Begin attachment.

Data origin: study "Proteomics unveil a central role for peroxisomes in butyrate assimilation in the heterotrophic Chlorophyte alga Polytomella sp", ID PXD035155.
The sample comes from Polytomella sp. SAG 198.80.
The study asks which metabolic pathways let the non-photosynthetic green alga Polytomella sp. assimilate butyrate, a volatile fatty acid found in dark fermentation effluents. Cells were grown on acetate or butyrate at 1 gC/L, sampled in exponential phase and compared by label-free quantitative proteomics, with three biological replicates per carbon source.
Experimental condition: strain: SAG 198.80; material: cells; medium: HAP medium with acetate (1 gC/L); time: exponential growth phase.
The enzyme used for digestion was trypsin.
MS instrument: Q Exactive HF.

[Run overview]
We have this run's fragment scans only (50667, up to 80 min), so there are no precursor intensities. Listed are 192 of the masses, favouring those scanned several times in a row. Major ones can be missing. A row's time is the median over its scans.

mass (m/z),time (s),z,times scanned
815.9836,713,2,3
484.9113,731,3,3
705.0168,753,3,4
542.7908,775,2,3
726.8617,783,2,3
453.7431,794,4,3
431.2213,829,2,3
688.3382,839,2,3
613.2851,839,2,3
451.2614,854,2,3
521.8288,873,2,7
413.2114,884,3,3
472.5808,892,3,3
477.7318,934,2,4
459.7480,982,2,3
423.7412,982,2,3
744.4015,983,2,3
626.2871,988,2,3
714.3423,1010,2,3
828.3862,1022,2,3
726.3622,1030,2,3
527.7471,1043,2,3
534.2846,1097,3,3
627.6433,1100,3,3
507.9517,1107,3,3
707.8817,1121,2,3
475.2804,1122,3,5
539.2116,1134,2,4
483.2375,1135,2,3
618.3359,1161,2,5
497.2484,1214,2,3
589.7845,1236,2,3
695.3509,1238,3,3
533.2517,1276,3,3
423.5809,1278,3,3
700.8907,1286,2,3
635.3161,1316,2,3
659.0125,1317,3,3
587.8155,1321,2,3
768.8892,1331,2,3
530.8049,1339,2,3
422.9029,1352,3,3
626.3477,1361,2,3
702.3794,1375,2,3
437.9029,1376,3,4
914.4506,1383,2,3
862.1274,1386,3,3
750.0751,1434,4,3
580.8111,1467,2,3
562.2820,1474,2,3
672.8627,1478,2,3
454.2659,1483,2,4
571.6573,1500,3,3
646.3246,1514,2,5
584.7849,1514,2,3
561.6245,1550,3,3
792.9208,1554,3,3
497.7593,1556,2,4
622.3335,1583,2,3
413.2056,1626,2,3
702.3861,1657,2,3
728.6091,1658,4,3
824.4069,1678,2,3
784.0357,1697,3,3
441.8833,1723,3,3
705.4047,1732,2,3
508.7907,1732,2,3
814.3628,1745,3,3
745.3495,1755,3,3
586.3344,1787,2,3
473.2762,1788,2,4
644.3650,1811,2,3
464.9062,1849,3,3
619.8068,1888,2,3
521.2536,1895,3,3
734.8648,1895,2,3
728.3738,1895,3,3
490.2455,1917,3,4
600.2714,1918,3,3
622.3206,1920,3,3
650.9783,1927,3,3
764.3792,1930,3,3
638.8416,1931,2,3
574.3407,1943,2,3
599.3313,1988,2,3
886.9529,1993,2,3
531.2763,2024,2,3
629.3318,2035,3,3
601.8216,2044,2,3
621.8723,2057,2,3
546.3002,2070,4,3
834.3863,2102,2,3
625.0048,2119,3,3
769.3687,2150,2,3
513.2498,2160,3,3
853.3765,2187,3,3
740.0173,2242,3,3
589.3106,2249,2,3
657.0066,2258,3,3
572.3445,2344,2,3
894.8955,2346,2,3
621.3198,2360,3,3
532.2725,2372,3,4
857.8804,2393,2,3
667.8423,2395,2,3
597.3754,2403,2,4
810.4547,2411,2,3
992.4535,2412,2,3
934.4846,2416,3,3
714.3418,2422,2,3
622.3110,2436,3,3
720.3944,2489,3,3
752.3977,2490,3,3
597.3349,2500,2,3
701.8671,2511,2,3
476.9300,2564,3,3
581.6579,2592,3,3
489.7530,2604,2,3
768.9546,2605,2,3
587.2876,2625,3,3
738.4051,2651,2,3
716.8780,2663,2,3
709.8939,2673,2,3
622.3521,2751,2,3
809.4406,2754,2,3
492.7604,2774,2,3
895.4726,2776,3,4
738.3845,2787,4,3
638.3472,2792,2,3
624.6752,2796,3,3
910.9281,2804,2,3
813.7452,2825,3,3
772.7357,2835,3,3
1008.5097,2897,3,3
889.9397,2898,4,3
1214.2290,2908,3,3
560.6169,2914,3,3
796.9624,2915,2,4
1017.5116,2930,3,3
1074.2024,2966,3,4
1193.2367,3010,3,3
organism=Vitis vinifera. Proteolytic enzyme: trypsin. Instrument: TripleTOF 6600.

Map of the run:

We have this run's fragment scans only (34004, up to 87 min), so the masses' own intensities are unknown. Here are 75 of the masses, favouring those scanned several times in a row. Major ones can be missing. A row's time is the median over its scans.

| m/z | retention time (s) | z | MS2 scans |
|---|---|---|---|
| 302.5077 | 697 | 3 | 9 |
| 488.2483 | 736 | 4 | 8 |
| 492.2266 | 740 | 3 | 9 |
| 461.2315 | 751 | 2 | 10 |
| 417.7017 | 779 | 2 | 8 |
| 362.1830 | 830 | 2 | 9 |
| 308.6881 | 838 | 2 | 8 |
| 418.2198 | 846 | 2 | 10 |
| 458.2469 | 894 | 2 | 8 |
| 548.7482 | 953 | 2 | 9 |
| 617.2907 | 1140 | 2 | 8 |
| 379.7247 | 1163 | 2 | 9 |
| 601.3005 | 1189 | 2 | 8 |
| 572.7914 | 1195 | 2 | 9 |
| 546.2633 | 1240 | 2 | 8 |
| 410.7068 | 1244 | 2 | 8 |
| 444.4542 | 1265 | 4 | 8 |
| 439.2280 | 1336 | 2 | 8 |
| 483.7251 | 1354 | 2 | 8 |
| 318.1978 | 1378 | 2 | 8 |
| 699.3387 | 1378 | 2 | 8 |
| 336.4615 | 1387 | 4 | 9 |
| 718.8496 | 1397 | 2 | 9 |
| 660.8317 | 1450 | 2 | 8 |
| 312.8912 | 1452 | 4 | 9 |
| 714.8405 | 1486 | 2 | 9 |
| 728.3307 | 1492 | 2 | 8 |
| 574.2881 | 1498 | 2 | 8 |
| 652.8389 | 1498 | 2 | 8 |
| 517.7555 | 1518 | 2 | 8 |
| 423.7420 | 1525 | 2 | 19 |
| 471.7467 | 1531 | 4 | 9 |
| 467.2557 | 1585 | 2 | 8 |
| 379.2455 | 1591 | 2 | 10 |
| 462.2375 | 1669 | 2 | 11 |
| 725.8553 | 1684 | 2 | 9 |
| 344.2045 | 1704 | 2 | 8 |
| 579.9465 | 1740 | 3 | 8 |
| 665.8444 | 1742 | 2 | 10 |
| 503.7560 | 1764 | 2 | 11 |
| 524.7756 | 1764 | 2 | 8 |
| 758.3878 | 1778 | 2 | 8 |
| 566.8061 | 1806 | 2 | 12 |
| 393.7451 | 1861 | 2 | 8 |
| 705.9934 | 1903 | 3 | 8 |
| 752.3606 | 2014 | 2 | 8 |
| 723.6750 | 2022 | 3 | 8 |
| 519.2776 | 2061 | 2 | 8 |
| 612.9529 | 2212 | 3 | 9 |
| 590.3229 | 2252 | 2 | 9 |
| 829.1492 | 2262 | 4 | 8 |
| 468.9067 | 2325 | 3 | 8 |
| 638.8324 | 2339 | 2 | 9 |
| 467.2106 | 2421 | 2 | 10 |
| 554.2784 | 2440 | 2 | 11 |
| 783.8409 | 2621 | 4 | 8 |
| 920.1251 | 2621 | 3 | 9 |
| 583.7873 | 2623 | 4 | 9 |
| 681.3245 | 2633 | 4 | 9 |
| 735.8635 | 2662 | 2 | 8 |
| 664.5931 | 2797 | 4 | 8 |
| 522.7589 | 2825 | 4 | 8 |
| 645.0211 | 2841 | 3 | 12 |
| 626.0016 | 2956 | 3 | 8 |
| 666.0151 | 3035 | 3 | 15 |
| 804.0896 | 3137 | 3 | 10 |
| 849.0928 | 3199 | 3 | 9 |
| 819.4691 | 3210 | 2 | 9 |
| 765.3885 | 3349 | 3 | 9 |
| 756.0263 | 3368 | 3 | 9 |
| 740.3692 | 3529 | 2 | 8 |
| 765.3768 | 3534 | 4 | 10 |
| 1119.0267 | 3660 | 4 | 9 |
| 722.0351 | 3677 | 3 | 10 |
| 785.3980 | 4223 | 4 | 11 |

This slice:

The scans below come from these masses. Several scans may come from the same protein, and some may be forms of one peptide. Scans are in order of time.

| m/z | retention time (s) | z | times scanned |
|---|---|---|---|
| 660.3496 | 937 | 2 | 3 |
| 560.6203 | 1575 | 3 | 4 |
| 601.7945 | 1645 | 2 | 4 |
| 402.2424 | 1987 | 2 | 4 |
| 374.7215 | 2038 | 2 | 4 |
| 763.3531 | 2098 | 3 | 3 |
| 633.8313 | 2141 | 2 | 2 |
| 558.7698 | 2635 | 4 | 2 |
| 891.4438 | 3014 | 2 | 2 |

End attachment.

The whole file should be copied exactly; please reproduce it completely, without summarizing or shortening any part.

Data origin: study "Proteomics unveil a central role for peroxisomes in butyrate assimilation in the heterotrophic Chlorophyte alga Polytomella sp", ID PXD035155.
The sample comes from Polytomella sp. SAG 198.80.
The study asks which metabolic pathways let the non-photosynthetic green alga Polytomella sp. assimilate butyrate, a volatile fatty acid found in dark fermentation effluents. Cells were grown on acetate or butyrate at 1 gC/L, sampled in exponential phase and compared by label-free quantitative proteomics, with three biological replicates per carbon source.
Experimental condition: strain: SAG 198.80; material: cells; medium: HAP medium with acetate (1 gC/L); time: exponential growth phase.
The enzyme used for digestion was trypsin.
MS instrument: Q Exactive HF.

[Run overview]
We have this run's fragment scans only (50667, up to 80 min), so there are no precursor intensities. Listed are 192 of the masses, favouring those scanned several times in a row. Major ones can be missing. A row's time is the median over its scans.

mass (m/z),time (s),z,times scanned
815.9836,713,2,3
484.9113,731,3,3
705.0168,753,3,4
542.7908,775,2,3
726.8617,783,2,3
453.7431,794,4,3
431.2213,829,2,3
688.3382,839,2,3
613.2851,839,2,3
451.2614,854,2,3
521.8288,873,2,7
413.2114,884,3,3
472.5808,892,3,3
477.7318,934,2,4
459.7480,982,2,3
423.7412,982,2,3
744.4015,983,2,3
626.2871,988,2,3
714.3423,1010,2,3
828.3862,1022,2,3
726.3622,1030,2,3
527.7471,1043,2,3
534.2846,1097,3,3
627.6433,1100,3,3
507.9517,1107,3,3
707.8817,1121,2,3
475.2804,1122,3,5
539.2116,1134,2,4
483.2375,1135,2,3
618.3359,1161,2,5
497.2484,1214,2,3
589.7845,1236,2,3
695.3509,1238,3,3
533.2517,1276,3,3
423.5809,1278,3,3
700.8907,1286,2,3
635.3161,1316,2,3
659.0125,1317,3,3
587.8155,1321,2,3
768.8892,1331,2,3
530.8049,1339,2,3
422.9029,1352,3,3
626.3477,1361,2,3
702.3794,1375,2,3
437.9029,1376,3,4
914.4506,1383,2,3
862.1274,1386,3,3
750.0751,1434,4,3
580.8111,1467,2,3
562.2820,1474,2,3
672.8627,1478,2,3
454.2659,1483,2,4
571.6573,1500,3,3
646.3246,1514,2,5
584.7849,1514,2,3
561.6245,1550,3,3
792.9208,1554,3,3
497.7593,1556,2,4
622.3335,1583,2,3
413.2056,1626,2,3
702.3861,1657,2,3
728.6091,1658,4,3
824.4069,1678,2,3
784.0357,1697,3,3
441.8833,1723,3,3
705.4047,1732,2,3
508.7907,1732,2,3
814.3628,1745,3,3
745.3495,1755,3,3
586.3344,1787,2,3
473.2762,1788,2,4
644.3650,1811,2,3
464.9062,1849,3,3
619.8068,1888,2,3
521.2536,1895,3,3
734.8648,1895,2,3
728.3738,1895,3,3
490.2455,1917,3,4
600.2714,1918,3,3
622.3206,1920,3,3
650.9783,1927,3,3
764.3792,1930,3,3
638.8416,1931,2,3
574.3407,1943,2,3
599.3313,1988,2,3
886.9529,1993,2,3
531.2763,2024,2,3
629.3318,2035,3,3
601.8216,2044,2,3
621.8723,2057,2,3
546.3002,2070,4,3
834.3863,2102,2,3
625.0048,2119,3,3
769.3687,2150,2,3
513.2498,2160,3,3
853.3765,2187,3,3
740.0173,2242,3,3
589.3106,2249,2,3
657.0066,2258,3,3
572.3445,2344,2,3
894.8955,2346,2,3
621.3198,2360,3,3
532.2725,2372,3,4
857.8804,2393,2,3
667.8423,2395,2,3
597.3754,2403,2,4
810.4547,2411,2,3
992.4535,2412,2,3
934.4846,2416,3,3
714.3418,2422,2,3
622.3110,2436,3,3
720.3944,2489,3,3
752.3977,2490,3,3
597.3349,2500,2,3
701.8671,2511,2,3
476.9300,2564,3,3
581.6579,2592,3,3
489.7530,2604,2,3
768.9546,2605,2,3
587.2876,2625,3,3
738.4051,2651,2,3
716.8780,2663,2,3
709.8939,2673,2,3
622.3521,2751,2,3
809.4406,2754,2,3
492.7604,2774,2,3
895.4726,2776,3,4
738.3845,2787,4,3
638.3472,2792,2,3
624.6752,2796,3,3
910.9281,2804,2,3
813.7452,2825,3,3
772.7357,2835,3,3
1008.5097,2897,3,3
889.9397,2898,4,3
1214.2290,2908,3,3
560.6169,2914,3,3
796.9624,2915,2,4
1017.5116,2930,3,3
1074.2024,2966,3,4
1193.2367,3010,3,3
organism=Vitis vinifera. Proteolytic enzyme: trypsin. Instrument: TripleTOF 6600.

Map of the run:

We have this run's fragment scans only (34004, up to 87 min), so the masses' own intensities are unknown. Here are 75 of the masses, favouring those scanned several times in a row. Major ones can be missing. A row's time is the median over its scans.

| m/z | retention time (s) | z | MS2 scans |
|---|---|---|---|
| 302.5077 | 697 | 3 | 9 |
| 488.2483 | 736 | 4 | 8 |
| 492.2266 | 740 | 3 | 9 |
| 461.2315 | 751 | 2 | 10 |
| 417.7017 | 779 | 2 | 8 |
| 362.1830 | 830 | 2 | 9 |
| 308.6881 | 838 | 2 | 8 |
| 418.2198 | 846 | 2 | 10 |
| 458.2469 | 894 | 2 | 8 |
| 548.7482 | 953 | 2 | 9 |
| 617.2907 | 1140 | 2 | 8 |
| 379.7247 | 1163 | 2 | 9 |
| 601.3005 | 1189 | 2 | 8 |
| 572.7914 | 1195 | 2 | 9 |
| 546.2633 | 1240 | 2 | 8 |
| 410.7068 | 1244 | 2 | 8 |
| 444.4542 | 1265 | 4 | 8 |
| 439.2280 | 1336 | 2 | 8 |
| 483.7251 | 1354 | 2 | 8 |
| 318.1978 | 1378 | 2 | 8 |
| 699.3387 | 1378 | 2 | 8 |
| 336.4615 | 1387 | 4 | 9 |
| 718.8496 | 1397 | 2 | 9 |
| 660.8317 | 1450 | 2 | 8 |
| 312.8912 | 1452 | 4 | 9 |
| 714.8405 | 1486 | 2 | 9 |
| 728.3307 | 1492 | 2 | 8 |
| 574.2881 | 1498 | 2 | 8 |
| 652.8389 | 1498 | 2 | 8 |
| 517.7555 | 1518 | 2 | 8 |
| 423.7420 | 1525 | 2 | 19 |
| 471.7467 | 1531 | 4 | 9 |
| 467.2557 | 1585 | 2 | 8 |
| 379.2455 | 1591 | 2 | 10 |
| 462.2375 | 1669 | 2 | 11 |
| 725.8553 | 1684 | 2 | 9 |
| 344.2045 | 1704 | 2 | 8 |
| 579.9465 | 1740 | 3 | 8 |
| 665.8444 | 1742 | 2 | 10 |
| 503.7560 | 1764 | 2 | 11 |
| 524.7756 | 1764 | 2 | 8 |
| 758.3878 | 1778 | 2 | 8 |
| 566.8061 | 1806 | 2 | 12 |
| 393.7451 | 1861 | 2 | 8 |
| 705.9934 | 1903 | 3 | 8 |
| 752.3606 | 2014 | 2 | 8 |
| 723.6750 | 2022 | 3 | 8 |
| 519.2776 | 2061 | 2 | 8 |
| 612.9529 | 2212 | 3 | 9 |
| 590.3229 | 2252 | 2 | 9 |
| 829.1492 | 2262 | 4 | 8 |
| 468.9067 | 2325 | 3 | 8 |
| 638.8324 | 2339 | 2 | 9 |
| 467.2106 | 2421 | 2 | 10 |
| 554.2784 | 2440 | 2 | 11 |
| 783.8409 | 2621 | 4 | 8 |
| 920.1251 | 2621 | 3 | 9 |
| 583.7873 | 2623 | 4 | 9 |
| 681.3245 | 2633 | 4 | 9 |
| 735.8635 | 2662 | 2 | 8 |
| 664.5931 | 2797 | 4 | 8 |
| 522.7589 | 2825 | 4 | 8 |
| 645.0211 | 2841 | 3 | 12 |
| 626.0016 | 2956 | 3 | 8 |
| 666.0151 | 3035 | 3 | 15 |
| 804.0896 | 3137 | 3 | 10 |
| 849.0928 | 3199 | 3 | 9 |
| 819.4691 | 3210 | 2 | 9 |
| 765.3885 | 3349 | 3 | 9 |
| 756.0263 | 3368 | 3 | 9 |
| 740.3692 | 3529 | 2 | 8 |
| 765.3768 | 3534 | 4 | 10 |
| 1119.0267 | 3660 | 4 | 9 |
| 722.0351 | 3677 | 3 | 10 |
| 785.3980 | 4223 | 4 | 11 |

This slice:

The scans below come from these masses. Several scans may come from the same protein, and some may be forms of one peptide. Scans are in order of time.

| m/z | retention time (s) | z | times scanned |
|---|---|---|---|
| 660.3496 | 937 | 2 | 3 |
| 560.6203 | 1575 | 3 | 4 |
| 601.7945 | 1645 | 2 | 4 |
| 402.2424 | 1987 | 2 | 4 |
| 374.7215 | 2038 | 2 | 4 |
| 763.3531 | 2098 | 3 | 3 |
| 633.8313 | 2141 | 2 | 2 |
| 558.7698 | 2635 | 4 | 2 |
| 891.4438 | 3014 | 2 | 2 |